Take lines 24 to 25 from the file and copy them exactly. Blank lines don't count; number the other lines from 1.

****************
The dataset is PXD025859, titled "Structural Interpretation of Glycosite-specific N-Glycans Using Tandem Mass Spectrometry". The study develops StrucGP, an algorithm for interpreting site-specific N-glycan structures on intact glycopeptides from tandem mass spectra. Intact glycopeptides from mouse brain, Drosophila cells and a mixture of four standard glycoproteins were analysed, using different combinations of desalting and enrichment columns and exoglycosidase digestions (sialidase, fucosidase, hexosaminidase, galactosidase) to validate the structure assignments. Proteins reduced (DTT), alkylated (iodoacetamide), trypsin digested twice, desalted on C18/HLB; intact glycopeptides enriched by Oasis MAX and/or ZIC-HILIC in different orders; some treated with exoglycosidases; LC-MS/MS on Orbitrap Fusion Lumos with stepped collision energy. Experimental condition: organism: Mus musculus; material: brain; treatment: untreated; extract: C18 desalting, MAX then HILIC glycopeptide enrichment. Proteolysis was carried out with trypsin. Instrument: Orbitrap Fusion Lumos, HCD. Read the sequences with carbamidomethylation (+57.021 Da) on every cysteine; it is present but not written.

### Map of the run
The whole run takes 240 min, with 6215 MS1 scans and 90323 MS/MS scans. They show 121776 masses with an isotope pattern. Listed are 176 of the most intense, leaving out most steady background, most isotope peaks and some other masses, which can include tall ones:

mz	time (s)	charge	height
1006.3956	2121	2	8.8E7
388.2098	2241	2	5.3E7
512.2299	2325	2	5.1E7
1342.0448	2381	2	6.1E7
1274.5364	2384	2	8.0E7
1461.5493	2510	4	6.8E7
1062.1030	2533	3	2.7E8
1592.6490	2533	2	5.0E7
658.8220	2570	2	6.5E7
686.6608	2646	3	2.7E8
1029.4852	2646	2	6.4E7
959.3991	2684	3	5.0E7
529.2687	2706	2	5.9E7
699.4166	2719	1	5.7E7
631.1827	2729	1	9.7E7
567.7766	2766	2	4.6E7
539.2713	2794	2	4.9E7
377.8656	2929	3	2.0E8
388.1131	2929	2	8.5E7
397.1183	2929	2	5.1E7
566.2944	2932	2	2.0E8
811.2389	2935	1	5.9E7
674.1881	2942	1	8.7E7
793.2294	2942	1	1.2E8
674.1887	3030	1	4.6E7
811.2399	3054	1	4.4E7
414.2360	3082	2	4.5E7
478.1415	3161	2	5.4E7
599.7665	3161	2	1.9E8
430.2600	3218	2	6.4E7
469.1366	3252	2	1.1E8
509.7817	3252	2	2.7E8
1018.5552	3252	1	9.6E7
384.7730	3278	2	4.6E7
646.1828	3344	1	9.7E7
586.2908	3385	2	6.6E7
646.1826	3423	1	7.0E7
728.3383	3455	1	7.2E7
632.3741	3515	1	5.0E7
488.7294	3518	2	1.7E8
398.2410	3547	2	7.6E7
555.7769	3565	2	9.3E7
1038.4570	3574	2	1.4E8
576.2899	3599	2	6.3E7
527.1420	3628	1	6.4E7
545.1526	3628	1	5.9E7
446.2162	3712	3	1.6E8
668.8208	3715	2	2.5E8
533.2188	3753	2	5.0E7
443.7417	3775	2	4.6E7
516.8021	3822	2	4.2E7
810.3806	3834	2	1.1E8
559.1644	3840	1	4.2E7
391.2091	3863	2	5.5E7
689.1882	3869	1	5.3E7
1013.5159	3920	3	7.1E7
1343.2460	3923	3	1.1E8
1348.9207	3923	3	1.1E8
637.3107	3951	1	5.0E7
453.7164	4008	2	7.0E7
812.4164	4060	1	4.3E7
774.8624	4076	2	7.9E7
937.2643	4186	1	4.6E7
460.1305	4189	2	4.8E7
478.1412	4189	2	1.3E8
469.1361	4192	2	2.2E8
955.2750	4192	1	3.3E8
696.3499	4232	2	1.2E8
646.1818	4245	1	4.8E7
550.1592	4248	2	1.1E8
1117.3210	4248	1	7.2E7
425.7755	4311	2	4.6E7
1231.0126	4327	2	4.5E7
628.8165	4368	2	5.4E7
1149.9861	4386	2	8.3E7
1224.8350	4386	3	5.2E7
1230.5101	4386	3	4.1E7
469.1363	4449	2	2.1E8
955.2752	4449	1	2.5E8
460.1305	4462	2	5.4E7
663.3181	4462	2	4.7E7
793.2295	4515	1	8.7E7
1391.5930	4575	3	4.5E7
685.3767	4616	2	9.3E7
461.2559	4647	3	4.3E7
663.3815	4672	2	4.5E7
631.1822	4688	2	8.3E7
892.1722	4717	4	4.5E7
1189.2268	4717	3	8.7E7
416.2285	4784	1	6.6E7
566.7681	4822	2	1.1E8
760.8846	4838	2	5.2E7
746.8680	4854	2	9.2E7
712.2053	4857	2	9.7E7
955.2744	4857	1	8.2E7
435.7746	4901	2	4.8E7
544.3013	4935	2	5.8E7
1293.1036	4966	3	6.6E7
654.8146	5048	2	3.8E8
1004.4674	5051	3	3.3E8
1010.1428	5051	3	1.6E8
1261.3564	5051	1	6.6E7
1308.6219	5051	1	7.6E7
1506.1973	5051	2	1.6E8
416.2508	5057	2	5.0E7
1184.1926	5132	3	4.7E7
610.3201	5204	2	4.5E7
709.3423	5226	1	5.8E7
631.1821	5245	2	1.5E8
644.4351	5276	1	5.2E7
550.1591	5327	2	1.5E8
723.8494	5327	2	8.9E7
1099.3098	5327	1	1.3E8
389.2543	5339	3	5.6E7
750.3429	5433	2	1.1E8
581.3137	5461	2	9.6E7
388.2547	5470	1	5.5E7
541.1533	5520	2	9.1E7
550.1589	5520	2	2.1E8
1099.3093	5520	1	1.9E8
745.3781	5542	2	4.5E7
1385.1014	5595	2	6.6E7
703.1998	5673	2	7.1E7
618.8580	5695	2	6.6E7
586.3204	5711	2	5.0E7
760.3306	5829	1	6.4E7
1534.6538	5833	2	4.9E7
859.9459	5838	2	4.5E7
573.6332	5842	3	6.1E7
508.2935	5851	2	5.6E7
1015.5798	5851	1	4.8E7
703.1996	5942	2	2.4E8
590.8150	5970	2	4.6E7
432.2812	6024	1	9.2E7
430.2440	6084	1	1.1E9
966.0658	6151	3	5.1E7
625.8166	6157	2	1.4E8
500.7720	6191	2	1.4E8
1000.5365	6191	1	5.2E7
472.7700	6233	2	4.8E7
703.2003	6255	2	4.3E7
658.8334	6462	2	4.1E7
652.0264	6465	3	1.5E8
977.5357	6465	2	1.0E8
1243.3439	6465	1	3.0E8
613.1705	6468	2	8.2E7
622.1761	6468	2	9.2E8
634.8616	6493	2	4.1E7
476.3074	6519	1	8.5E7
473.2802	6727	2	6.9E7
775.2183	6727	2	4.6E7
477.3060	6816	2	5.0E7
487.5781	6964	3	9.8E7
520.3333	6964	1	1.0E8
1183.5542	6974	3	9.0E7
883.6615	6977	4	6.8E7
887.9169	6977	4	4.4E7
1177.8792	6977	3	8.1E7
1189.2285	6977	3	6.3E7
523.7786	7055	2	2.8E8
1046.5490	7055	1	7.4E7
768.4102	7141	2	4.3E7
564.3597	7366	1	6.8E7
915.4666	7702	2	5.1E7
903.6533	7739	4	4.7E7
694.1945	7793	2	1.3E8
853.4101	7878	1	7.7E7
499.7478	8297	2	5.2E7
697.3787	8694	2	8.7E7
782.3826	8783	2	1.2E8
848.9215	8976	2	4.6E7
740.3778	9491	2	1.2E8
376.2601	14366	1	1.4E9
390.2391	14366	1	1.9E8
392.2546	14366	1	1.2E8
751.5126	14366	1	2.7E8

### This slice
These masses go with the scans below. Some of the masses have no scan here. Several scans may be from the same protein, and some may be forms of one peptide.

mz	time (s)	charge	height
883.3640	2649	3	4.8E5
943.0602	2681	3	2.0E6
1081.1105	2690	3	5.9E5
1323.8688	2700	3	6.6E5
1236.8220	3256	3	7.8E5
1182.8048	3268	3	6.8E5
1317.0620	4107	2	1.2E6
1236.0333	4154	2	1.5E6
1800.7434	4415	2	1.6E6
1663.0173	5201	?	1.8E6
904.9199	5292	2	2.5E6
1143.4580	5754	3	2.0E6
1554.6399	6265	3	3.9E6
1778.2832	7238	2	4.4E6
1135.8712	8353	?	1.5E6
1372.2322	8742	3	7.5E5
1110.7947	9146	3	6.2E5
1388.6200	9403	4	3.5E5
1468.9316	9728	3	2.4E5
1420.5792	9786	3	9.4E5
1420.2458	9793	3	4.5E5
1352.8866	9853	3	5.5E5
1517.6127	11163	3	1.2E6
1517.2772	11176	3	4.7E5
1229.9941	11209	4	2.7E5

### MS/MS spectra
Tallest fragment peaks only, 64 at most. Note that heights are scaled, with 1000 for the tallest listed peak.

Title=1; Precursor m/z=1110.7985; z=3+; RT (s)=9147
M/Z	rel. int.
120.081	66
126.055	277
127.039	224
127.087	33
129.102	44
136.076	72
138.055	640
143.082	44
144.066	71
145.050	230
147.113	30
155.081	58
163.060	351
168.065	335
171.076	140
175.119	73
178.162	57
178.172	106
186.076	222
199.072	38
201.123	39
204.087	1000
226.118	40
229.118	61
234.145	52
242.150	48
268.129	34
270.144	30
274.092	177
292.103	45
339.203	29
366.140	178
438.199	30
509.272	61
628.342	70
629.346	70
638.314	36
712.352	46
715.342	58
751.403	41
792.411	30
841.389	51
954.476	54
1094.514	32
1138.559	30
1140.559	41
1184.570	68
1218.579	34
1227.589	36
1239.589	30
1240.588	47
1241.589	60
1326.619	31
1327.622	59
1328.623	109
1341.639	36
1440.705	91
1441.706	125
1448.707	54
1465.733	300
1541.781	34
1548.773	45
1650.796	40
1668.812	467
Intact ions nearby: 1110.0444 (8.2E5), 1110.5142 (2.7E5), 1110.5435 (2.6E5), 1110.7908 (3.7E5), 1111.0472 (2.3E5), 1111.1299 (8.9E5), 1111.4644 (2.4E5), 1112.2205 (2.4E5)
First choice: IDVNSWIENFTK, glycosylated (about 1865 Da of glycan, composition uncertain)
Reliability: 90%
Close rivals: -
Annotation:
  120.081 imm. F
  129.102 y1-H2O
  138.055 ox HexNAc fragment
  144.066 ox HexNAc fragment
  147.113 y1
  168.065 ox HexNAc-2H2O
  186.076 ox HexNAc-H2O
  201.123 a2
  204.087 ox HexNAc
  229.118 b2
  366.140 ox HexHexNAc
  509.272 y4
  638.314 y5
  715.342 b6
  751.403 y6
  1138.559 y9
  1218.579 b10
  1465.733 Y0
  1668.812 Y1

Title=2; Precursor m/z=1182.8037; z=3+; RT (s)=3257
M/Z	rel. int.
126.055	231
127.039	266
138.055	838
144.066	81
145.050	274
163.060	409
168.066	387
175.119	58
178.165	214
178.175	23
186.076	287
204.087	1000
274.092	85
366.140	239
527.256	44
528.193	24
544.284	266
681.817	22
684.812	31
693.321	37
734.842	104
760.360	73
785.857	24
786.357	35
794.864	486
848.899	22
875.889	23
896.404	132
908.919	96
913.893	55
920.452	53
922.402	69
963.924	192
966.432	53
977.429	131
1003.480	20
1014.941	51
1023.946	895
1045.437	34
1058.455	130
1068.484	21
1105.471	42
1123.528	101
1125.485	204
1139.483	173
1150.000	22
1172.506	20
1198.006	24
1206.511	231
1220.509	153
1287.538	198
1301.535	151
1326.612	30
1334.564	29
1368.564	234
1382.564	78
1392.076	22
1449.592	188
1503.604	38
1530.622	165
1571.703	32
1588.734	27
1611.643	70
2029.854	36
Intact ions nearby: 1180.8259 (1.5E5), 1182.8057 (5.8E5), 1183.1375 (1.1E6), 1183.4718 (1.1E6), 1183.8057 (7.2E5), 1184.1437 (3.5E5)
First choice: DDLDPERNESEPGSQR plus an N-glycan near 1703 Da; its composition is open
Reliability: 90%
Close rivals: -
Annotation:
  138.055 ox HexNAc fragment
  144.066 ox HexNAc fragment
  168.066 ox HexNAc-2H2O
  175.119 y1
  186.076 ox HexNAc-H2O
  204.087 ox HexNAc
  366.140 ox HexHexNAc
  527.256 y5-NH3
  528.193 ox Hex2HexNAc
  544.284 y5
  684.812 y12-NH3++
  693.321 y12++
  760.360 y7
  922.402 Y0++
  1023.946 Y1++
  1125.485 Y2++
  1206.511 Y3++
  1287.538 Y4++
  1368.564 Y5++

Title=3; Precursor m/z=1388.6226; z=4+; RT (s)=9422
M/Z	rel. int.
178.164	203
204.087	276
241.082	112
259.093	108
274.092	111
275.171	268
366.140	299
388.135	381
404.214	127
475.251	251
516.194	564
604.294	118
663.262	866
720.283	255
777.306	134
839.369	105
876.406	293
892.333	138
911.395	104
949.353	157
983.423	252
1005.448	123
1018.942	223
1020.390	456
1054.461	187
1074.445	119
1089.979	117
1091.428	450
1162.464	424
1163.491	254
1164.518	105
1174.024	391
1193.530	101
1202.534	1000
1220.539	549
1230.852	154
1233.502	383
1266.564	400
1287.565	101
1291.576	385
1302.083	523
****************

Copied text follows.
397.1183	2929	2	5.1E7
566.2944	2932	2	2.0E8